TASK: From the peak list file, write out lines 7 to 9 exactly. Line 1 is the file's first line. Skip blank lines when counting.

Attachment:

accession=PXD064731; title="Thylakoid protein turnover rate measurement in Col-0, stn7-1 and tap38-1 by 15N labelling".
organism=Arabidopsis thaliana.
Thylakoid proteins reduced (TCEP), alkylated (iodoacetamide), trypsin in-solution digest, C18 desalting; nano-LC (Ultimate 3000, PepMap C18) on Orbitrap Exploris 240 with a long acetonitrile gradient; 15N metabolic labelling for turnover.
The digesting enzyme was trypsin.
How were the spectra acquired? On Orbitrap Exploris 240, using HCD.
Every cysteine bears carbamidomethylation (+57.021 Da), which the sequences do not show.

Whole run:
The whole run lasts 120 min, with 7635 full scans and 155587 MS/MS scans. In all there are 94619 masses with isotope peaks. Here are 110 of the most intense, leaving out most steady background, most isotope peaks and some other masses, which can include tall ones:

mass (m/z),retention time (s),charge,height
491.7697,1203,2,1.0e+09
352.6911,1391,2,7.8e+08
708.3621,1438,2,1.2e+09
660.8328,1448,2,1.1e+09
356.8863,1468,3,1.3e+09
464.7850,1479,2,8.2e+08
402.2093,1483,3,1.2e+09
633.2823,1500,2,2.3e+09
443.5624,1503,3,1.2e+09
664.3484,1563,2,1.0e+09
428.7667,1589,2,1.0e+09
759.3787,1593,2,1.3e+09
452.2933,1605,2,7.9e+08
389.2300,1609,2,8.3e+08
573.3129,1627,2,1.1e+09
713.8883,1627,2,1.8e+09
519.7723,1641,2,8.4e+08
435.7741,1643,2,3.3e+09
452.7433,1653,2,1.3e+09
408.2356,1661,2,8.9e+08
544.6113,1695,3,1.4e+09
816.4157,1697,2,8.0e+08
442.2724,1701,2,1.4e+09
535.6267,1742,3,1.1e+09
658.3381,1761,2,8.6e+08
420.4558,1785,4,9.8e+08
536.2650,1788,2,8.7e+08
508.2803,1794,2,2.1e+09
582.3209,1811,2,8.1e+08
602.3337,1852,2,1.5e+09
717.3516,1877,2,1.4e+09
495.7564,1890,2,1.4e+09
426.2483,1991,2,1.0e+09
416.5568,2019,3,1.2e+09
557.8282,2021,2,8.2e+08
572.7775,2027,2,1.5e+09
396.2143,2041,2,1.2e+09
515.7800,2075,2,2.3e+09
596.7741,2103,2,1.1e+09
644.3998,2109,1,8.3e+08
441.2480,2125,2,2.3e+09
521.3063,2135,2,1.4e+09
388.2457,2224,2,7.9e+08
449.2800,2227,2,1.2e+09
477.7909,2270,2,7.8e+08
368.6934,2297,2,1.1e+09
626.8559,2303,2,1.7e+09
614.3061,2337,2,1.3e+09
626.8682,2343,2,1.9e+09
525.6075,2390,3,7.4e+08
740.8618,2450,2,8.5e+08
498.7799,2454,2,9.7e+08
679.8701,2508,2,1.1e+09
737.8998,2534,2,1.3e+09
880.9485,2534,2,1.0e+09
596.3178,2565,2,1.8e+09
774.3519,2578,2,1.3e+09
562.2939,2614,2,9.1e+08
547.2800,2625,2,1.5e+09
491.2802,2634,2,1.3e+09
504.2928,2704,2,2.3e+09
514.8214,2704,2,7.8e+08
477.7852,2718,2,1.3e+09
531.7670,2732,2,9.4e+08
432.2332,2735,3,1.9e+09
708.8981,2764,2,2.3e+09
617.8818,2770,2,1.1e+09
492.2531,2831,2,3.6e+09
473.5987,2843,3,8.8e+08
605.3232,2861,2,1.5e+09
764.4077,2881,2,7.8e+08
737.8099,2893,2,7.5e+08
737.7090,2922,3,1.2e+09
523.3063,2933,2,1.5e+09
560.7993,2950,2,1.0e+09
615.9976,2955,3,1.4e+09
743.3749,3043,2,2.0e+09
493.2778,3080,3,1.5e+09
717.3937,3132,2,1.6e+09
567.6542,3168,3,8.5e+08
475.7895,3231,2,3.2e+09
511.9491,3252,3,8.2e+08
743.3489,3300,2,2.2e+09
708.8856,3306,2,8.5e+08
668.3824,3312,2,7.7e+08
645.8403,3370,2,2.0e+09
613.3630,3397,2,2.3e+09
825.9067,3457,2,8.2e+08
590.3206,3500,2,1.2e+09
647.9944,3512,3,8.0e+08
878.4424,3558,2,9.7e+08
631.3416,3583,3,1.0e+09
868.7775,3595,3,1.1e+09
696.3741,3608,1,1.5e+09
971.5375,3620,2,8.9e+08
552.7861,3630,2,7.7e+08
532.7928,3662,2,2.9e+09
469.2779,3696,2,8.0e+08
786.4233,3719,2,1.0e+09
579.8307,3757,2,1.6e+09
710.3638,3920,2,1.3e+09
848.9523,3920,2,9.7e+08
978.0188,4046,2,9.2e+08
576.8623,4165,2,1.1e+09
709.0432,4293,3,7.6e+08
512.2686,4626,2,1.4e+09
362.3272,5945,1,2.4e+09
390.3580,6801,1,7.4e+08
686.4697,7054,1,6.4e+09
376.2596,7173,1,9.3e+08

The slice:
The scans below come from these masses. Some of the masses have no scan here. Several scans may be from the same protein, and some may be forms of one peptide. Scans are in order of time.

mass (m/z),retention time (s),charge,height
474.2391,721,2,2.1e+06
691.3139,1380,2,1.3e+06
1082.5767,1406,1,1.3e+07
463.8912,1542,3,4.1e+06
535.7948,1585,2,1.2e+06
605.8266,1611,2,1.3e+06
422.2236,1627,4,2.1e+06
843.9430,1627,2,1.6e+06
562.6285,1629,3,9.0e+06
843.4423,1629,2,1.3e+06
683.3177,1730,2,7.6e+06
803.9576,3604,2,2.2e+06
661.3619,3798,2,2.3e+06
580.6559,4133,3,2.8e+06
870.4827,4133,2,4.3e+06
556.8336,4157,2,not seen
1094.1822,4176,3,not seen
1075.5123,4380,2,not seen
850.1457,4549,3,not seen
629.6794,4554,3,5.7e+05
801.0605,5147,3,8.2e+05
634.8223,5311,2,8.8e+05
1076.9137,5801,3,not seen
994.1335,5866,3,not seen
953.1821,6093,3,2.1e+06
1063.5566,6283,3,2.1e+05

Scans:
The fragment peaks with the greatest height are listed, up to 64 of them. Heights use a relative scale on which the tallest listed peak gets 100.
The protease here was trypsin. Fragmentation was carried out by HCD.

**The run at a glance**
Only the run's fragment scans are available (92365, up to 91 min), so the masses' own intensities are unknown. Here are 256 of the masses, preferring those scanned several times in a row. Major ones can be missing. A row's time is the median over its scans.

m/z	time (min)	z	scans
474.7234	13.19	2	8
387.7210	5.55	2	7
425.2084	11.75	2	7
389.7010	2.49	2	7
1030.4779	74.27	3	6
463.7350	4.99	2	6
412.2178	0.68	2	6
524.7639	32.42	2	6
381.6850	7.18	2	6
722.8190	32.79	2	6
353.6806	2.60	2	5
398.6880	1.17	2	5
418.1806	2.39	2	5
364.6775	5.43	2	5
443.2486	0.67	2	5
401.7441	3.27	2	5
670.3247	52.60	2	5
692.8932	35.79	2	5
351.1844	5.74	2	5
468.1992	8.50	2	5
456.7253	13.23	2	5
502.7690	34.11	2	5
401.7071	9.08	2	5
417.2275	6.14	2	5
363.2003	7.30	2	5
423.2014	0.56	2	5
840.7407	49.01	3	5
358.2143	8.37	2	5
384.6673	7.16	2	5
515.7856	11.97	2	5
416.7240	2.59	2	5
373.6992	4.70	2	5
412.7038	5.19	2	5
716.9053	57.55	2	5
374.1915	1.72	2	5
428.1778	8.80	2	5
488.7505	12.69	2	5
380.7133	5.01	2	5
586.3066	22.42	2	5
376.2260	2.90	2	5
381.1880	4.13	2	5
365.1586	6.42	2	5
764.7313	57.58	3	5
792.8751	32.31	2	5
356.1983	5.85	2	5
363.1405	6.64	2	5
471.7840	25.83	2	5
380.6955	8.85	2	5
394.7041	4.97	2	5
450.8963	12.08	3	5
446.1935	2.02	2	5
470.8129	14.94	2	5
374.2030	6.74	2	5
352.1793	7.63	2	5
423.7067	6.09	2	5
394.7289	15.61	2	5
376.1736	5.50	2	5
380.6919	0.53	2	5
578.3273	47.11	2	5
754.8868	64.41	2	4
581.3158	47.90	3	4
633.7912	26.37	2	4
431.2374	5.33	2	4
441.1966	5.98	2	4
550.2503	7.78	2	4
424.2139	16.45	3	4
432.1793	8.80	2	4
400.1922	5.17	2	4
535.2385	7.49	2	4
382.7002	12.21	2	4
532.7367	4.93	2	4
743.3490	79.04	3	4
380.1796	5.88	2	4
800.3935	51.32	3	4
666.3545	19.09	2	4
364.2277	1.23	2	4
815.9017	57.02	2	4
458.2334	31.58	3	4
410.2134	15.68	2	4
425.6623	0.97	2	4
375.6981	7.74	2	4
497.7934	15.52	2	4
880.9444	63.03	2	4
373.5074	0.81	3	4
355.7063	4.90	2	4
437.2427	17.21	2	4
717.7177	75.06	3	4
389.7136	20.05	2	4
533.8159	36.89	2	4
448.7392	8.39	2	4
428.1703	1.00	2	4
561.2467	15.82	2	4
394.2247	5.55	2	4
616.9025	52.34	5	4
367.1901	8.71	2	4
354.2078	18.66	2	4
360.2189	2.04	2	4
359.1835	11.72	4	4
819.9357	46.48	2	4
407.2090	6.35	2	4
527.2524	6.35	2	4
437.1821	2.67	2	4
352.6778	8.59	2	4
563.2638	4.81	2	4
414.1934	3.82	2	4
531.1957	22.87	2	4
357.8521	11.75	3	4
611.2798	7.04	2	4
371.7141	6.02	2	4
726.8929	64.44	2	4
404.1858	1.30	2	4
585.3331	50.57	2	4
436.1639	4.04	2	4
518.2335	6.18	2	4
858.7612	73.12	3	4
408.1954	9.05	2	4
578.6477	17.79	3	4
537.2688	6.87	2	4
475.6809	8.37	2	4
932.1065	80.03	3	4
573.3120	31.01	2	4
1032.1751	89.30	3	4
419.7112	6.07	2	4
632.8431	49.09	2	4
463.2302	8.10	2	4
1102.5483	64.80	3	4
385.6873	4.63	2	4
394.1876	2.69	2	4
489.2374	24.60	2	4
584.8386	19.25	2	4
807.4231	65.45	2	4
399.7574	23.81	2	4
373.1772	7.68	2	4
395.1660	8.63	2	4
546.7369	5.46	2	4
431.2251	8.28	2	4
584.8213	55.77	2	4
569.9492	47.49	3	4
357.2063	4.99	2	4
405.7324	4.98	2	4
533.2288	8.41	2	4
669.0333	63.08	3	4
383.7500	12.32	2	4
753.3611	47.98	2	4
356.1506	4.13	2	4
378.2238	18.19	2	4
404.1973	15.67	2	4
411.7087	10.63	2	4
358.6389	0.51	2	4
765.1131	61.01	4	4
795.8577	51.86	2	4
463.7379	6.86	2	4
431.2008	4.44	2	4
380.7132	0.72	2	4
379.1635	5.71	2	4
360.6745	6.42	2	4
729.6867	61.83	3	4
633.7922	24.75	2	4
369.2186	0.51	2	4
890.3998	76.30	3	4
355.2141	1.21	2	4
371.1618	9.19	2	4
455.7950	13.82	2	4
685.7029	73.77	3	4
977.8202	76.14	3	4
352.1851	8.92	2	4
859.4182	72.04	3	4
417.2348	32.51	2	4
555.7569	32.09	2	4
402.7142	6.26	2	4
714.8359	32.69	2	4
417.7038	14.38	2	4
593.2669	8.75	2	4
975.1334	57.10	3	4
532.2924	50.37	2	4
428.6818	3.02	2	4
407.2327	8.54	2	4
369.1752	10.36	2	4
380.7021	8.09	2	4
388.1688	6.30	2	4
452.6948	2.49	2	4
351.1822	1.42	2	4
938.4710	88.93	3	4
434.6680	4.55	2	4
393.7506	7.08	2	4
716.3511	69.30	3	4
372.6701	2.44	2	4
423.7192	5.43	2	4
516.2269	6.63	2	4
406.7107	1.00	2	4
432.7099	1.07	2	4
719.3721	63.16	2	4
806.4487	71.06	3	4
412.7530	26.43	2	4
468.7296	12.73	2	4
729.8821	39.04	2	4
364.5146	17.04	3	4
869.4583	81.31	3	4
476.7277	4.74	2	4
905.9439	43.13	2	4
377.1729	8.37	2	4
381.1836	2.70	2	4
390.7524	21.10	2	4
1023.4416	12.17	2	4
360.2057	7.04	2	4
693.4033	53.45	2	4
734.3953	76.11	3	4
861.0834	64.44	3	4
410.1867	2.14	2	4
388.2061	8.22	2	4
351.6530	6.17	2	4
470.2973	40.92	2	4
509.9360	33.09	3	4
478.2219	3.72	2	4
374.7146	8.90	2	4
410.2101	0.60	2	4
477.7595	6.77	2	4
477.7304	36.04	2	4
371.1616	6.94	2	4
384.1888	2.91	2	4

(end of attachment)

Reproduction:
Whole run:
The whole run lasts 120 min, with 7635 full scans and 155587 MS/MS scans. In all there are 94619 masses with isotope peaks. Here are 110 of the most intense, leaving out most steady background, most isotope peaks and some other masses, which can include tall ones:

mass (m/z),retention time (s),charge,height